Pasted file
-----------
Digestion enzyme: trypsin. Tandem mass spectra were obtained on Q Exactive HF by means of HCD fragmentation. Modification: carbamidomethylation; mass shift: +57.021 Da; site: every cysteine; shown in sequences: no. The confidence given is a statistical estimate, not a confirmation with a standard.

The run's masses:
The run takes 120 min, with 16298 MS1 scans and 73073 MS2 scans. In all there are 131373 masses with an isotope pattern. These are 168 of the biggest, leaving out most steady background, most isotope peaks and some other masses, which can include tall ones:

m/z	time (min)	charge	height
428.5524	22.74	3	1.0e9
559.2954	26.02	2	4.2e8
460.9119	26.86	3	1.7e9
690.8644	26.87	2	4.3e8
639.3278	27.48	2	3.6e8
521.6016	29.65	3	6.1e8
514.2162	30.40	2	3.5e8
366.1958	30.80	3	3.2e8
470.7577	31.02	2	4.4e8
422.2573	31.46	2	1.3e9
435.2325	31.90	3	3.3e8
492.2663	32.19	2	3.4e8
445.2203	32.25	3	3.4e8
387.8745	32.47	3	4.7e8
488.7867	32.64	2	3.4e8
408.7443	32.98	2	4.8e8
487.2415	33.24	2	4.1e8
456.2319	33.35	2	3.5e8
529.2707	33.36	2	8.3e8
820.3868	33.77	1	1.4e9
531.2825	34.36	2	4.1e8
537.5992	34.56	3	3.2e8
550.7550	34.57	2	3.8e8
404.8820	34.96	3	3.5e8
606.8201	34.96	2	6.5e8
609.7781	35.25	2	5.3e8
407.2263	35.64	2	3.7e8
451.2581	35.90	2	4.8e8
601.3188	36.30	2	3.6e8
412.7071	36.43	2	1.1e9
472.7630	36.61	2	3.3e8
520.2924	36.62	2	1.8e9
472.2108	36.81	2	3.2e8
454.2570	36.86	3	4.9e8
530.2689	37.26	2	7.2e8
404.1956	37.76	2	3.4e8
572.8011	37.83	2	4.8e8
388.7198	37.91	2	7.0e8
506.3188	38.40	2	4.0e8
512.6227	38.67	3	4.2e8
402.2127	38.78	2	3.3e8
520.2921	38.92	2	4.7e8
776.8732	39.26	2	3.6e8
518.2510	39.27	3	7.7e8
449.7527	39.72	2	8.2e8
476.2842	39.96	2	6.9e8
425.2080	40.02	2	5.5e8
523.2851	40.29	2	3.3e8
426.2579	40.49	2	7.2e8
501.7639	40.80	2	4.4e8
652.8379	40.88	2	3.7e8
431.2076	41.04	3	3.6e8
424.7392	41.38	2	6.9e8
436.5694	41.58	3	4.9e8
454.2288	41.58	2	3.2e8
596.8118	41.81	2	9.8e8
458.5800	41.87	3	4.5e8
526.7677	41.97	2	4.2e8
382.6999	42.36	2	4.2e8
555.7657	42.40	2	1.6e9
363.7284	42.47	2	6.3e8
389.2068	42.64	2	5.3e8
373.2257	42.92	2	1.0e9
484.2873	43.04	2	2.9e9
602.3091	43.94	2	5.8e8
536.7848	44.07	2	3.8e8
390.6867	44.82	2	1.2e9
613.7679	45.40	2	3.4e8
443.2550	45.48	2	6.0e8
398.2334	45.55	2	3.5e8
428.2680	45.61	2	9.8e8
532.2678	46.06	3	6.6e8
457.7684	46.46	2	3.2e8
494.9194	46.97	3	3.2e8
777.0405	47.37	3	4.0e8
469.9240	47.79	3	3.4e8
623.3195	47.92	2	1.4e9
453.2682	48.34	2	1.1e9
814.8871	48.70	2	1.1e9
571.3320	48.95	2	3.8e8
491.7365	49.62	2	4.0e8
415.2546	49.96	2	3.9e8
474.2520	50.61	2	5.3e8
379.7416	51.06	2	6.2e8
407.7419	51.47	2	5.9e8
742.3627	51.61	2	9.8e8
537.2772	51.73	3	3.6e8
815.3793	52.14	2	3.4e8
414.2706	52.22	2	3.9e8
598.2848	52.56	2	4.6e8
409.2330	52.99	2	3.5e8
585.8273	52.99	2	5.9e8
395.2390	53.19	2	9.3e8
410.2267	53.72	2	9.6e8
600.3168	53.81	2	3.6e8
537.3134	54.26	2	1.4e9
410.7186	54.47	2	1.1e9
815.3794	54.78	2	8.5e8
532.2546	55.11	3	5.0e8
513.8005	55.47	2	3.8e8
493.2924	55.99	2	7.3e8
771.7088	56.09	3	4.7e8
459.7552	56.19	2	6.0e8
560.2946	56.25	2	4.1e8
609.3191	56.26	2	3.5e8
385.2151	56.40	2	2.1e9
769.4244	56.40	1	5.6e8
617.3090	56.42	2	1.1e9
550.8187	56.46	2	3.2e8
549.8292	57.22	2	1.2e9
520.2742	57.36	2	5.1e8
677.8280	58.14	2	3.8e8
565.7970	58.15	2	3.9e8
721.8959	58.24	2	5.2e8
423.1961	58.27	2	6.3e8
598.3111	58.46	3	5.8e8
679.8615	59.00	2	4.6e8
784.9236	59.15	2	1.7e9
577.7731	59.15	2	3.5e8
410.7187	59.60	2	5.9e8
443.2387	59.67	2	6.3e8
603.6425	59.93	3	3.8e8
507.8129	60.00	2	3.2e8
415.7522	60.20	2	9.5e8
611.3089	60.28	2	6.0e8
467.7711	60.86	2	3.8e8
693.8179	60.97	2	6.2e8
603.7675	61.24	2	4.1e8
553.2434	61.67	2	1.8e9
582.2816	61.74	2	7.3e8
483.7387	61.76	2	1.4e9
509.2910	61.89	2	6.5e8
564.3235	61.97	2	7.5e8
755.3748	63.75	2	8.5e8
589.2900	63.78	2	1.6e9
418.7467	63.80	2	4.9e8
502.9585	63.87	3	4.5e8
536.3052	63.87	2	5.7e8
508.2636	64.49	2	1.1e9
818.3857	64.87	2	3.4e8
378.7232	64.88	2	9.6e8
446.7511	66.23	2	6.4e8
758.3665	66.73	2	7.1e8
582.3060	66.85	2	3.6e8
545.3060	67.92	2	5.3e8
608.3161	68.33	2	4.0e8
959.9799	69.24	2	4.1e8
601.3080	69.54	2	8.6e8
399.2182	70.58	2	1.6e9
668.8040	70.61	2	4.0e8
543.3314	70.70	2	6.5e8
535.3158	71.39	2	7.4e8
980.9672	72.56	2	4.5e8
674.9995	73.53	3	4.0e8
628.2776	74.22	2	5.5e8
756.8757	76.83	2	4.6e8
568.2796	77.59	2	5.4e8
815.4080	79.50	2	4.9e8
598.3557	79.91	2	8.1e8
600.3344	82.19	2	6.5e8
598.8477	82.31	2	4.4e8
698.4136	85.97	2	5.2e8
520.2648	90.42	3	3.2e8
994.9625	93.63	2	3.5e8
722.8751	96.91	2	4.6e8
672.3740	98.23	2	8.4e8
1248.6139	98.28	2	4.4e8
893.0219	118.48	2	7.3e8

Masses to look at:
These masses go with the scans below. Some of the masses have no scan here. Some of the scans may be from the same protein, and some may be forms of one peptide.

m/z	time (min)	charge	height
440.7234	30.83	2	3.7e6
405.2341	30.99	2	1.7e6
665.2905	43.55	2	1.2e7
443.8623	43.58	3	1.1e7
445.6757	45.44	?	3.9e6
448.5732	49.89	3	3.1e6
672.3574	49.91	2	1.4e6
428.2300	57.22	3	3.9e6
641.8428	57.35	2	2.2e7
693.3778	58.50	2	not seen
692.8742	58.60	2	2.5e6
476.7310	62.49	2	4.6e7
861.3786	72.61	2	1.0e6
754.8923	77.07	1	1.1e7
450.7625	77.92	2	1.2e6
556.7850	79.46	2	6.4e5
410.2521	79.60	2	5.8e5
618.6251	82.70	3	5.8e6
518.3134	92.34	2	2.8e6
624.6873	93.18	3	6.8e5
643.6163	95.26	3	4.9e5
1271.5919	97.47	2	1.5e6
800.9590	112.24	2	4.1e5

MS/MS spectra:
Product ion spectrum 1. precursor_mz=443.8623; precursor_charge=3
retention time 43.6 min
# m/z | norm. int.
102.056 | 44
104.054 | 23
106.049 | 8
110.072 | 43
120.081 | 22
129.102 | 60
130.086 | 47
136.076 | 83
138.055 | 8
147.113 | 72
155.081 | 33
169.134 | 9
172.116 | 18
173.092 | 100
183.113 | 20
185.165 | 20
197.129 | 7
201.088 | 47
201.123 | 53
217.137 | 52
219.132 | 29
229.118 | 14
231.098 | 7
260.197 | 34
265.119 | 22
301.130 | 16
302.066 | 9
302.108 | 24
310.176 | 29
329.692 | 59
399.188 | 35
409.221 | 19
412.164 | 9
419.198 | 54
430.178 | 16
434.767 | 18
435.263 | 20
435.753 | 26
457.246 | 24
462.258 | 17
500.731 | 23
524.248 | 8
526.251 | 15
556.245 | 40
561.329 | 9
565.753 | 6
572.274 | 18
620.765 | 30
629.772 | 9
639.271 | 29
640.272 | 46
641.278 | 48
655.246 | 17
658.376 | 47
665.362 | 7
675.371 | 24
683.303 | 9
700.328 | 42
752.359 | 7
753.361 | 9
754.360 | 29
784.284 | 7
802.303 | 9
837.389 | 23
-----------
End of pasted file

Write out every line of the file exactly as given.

Digestion enzyme: trypsin. Tandem mass spectra were obtained on Q Exactive HF by means of HCD fragmentation. Modification: carbamidomethylation; mass shift: +57.021 Da; site: every cysteine; shown in sequences: no. The confidence given is a statistical estimate, not a confirmation with a standard.

The run's masses:
The run takes 120 min, with 16298 MS1 scans and 73073 MS2 scans. In all there are 131373 masses with an isotope pattern. These are 168 of the biggest, leaving out most steady background, most isotope peaks and some other masses, which can include tall ones:

m/z	time (min)	charge	height
428.5524	22.74	3	1.0e9
559.2954	26.02	2	4.2e8
460.9119	26.86	3	1.7e9
690.8644	26.87	2	4.3e8
639.3278	27.48	2	3.6e8
521.6016	29.65	3	6.1e8
514.2162	30.40	2	3.5e8
366.1958	30.80	3	3.2e8
470.7577	31.02	2	4.4e8
422.2573	31.46	2	1.3e9
435.2325	31.90	3	3.3e8
492.2663	32.19	2	3.4e8
445.2203	32.25	3	3.4e8
387.8745	32.47	3	4.7e8
488.7867	32.64	2	3.4e8
408.7443	32.98	2	4.8e8
487.2415	33.24	2	4.1e8
456.2319	33.35	2	3.5e8
529.2707	33.36	2	8.3e8
820.3868	33.77	1	1.4e9
531.2825	34.36	2	4.1e8
537.5992	34.56	3	3.2e8
550.7550	34.57	2	3.8e8
404.8820	34.96	3	3.5e8
606.8201	34.96	2	6.5e8
609.7781	35.25	2	5.3e8
407.2263	35.64	2	3.7e8
451.2581	35.90	2	4.8e8
601.3188	36.30	2	3.6e8
412.7071	36.43	2	1.1e9
472.7630	36.61	2	3.3e8
520.2924	36.62	2	1.8e9
472.2108	36.81	2	3.2e8
454.2570	36.86	3	4.9e8
530.2689	37.26	2	7.2e8
404.1956	37.76	2	3.4e8
572.8011	37.83	2	4.8e8
388.7198	37.91	2	7.0e8
506.3188	38.40	2	4.0e8
512.6227	38.67	3	4.2e8
402.2127	38.78	2	3.3e8
520.2921	38.92	2	4.7e8
776.8732	39.26	2	3.6e8
518.2510	39.27	3	7.7e8
449.7527	39.72	2	8.2e8
476.2842	39.96	2	6.9e8
425.2080	40.02	2	5.5e8
523.2851	40.29	2	3.3e8
426.2579	40.49	2	7.2e8
501.7639	40.80	2	4.4e8
652.8379	40.88	2	3.7e8
431.2076	41.04	3	3.6e8
424.7392	41.38	2	6.9e8
436.5694	41.58	3	4.9e8
454.2288	41.58	2	3.2e8
596.8118	41.81	2	9.8e8
458.5800	41.87	3	4.5e8
526.7677	41.97	2	4.2e8
382.6999	42.36	2	4.2e8
555.7657	42.40	2	1.6e9
363.7284	42.47	2	6.3e8
389.2068	42.64	2	5.3e8
373.2257	42.92	2	1.0e9
484.2873	43.04	2	2.9e9
602.3091	43.94	2	5.8e8
536.7848	44.07	2	3.8e8
390.6867	44.82	2	1.2e9
613.7679	45.40	2	3.4e8
443.2550	45.48	2	6.0e8
398.2334	45.55	2	3.5e8
428.2680	45.61	2	9.8e8
532.2678	46.06	3	6.6e8
457.7684	46.46	2	3.2e8
494.9194	46.97	3	3.2e8
777.0405	47.37	3	4.0e8
469.9240	47.79	3	3.4e8
623.3195	47.92	2	1.4e9
453.2682	48.34	2	1.1e9
814.8871	48.70	2	1.1e9
571.3320	48.95	2	3.8e8
491.7365	49.62	2	4.0e8
415.2546	49.96	2	3.9e8
474.2520	50.61	2	5.3e8
379.7416	51.06	2	6.2e8
407.7419	51.47	2	5.9e8
742.3627	51.61	2	9.8e8
537.2772	51.73	3	3.6e8
815.3793	52.14	2	3.4e8
414.2706	52.22	2	3.9e8
598.2848	52.56	2	4.6e8
409.2330	52.99	2	3.5e8
585.8273	52.99	2	5.9e8
395.2390	53.19	2	9.3e8
410.2267	53.72	2	9.6e8
600.3168	53.81	2	3.6e8
537.3134	54.26	2	1.4e9
410.7186	54.47	2	1.1e9
815.3794	54.78	2	8.5e8
532.2546	55.11	3	5.0e8
513.8005	55.47	2	3.8e8
493.2924	55.99	2	7.3e8
771.7088	56.09	3	4.7e8
459.7552	56.19	2	6.0e8
560.2946	56.25	2	4.1e8
609.3191	56.26	2	3.5e8
385.2151	56.40	2	2.1e9
769.4244	56.40	1	5.6e8
617.3090	56.42	2	1.1e9
550.8187	56.46	2	3.2e8
549.8292	57.22	2	1.2e9
520.2742	57.36	2	5.1e8
677.8280	58.14	2	3.8e8
565.7970	58.15	2	3.9e8
721.8959	58.24	2	5.2e8
423.1961	58.27	2	6.3e8
598.3111	58.46	3	5.8e8
679.8615	59.00	2	4.6e8
784.9236	59.15	2	1.7e9
577.7731	59.15	2	3.5e8
410.7187	59.60	2	5.9e8
443.2387	59.67	2	6.3e8
603.6425	59.93	3	3.8e8
507.8129	60.00	2	3.2e8
415.7522	60.20	2	9.5e8
611.3089	60.28	2	6.0e8
467.7711	60.86	2	3.8e8
693.8179	60.97	2	6.2e8
603.7675	61.24	2	4.1e8
553.2434	61.67	2	1.8e9
582.2816	61.74	2	7.3e8
483.7387	61.76	2	1.4e9
509.2910	61.89	2	6.5e8
564.3235	61.97	2	7.5e8
755.3748	63.75	2	8.5e8
589.2900	63.78	2	1.6e9
418.7467	63.80	2	4.9e8
502.9585	63.87	3	4.5e8
536.3052	63.87	2	5.7e8
508.2636	64.49	2	1.1e9
818.3857	64.87	2	3.4e8
378.7232	64.88	2	9.6e8
446.7511	66.23	2	6.4e8
758.3665	66.73	2	7.1e8
582.3060	66.85	2	3.6e8
545.3060	67.92	2	5.3e8
608.3161	68.33	2	4.0e8
959.9799	69.24	2	4.1e8
601.3080	69.54	2	8.6e8
399.2182	70.58	2	1.6e9
668.8040	70.61	2	4.0e8
543.3314	70.70	2	6.5e8
535.3158	71.39	2	7.4e8
980.9672	72.56	2	4.5e8
674.9995	73.53	3	4.0e8
628.2776	74.22	2	5.5e8
756.8757	76.83	2	4.6e8
568.2796	77.59	2	5.4e8
815.4080	79.50	2	4.9e8
598.3557	79.91	2	8.1e8
600.3344	82.19	2	6.5e8
598.8477	82.31	2	4.4e8
698.4136	85.97	2	5.2e8
520.2648	90.42	3	3.2e8
994.9625	93.63	2	3.5e8
722.8751	96.91	2	4.6e8
672.3740	98.23	2	8.4e8
1248.6139	98.28	2	4.4e8
893.0219	118.48	2	7.3e8

Masses to look at:
These masses go with the scans below. Some of the masses have no scan here. Some of the scans may be from the same protein, and some may be forms of one peptide.

m/z	time (min)	charge	height
440.7234	30.83	2	3.7e6
405.2341	30.99	2	1.7e6
665.2905	43.55	2	1.2e7
443.8623	43.58	3	1.1e7
445.6757	45.44	?	3.9e6
448.5732	49.89	3	3.1e6
672.3574	49.91	2	1.4e6
428.2300	57.22	3	3.9e6
641.8428	57.35	2	2.2e7
693.3778	58.50	2	not seen
692.8742	58.60	2	2.5e6
476.7310	62.49	2	4.6e7
861.3786	72.61	2	1.0e6
754.8923	77.07	1	1.1e7
450.7625	77.92	2	1.2e6
556.7850	79.46	2	6.4e5
410.2521	79.60	2	5.8e5
618.6251	82.70	3	5.8e6
518.3134	92.34	2	2.8e6
624.6873	93.18	3	6.8e5
643.6163	95.26	3	4.9e5
1271.5919	97.47	2	1.5e6
800.9590	112.24	2	4.1e5

MS/MS spectra:
Product ion spectrum 1. precursor_mz=443.8623; precursor_charge=3
retention time 43.6 min
# m/z | norm. int.
102.056 | 44
104.054 | 23
106.049 | 8
110.072 | 43
120.081 | 22
129.102 | 60
130.086 | 47
136.076 | 83
138.055 | 8
147.113 | 72
155.081 | 33
169.134 | 9
172.116 | 18
173.092 | 100
183.113 | 20
185.165 | 20
197.129 | 7
201.088 | 47
201.123 | 53
217.137 | 52
219.132 | 29
229.118 | 14
231.098 | 7
260.197 | 34
265.119 | 22
301.130 | 16
302.066 | 9
302.108 | 24
310.176 | 29
329.692 | 59
399.188 | 35
409.221 | 19
412.164 | 9
419.198 | 54
430.178 | 16
434.767 | 18
435.263 | 20
435.753 | 26
457.246 | 24
462.258 | 17
500.731 | 23
524.248 | 8
526.251 | 15
556.245 | 40
561.329 | 9
565.753 | 6
572.274 | 18
620.765 | 30
629.772 | 9
639.271 | 29
640.272 | 46
641.278 | 48
655.246 | 17
658.376 | 47
665.362 | 7
675.371 | 24
683.303 | 9
700.328 | 42
752.359 | 7
753.361 | 9
754.360 | 29
784.284 | 7
802.303 | 9
837.389 | 23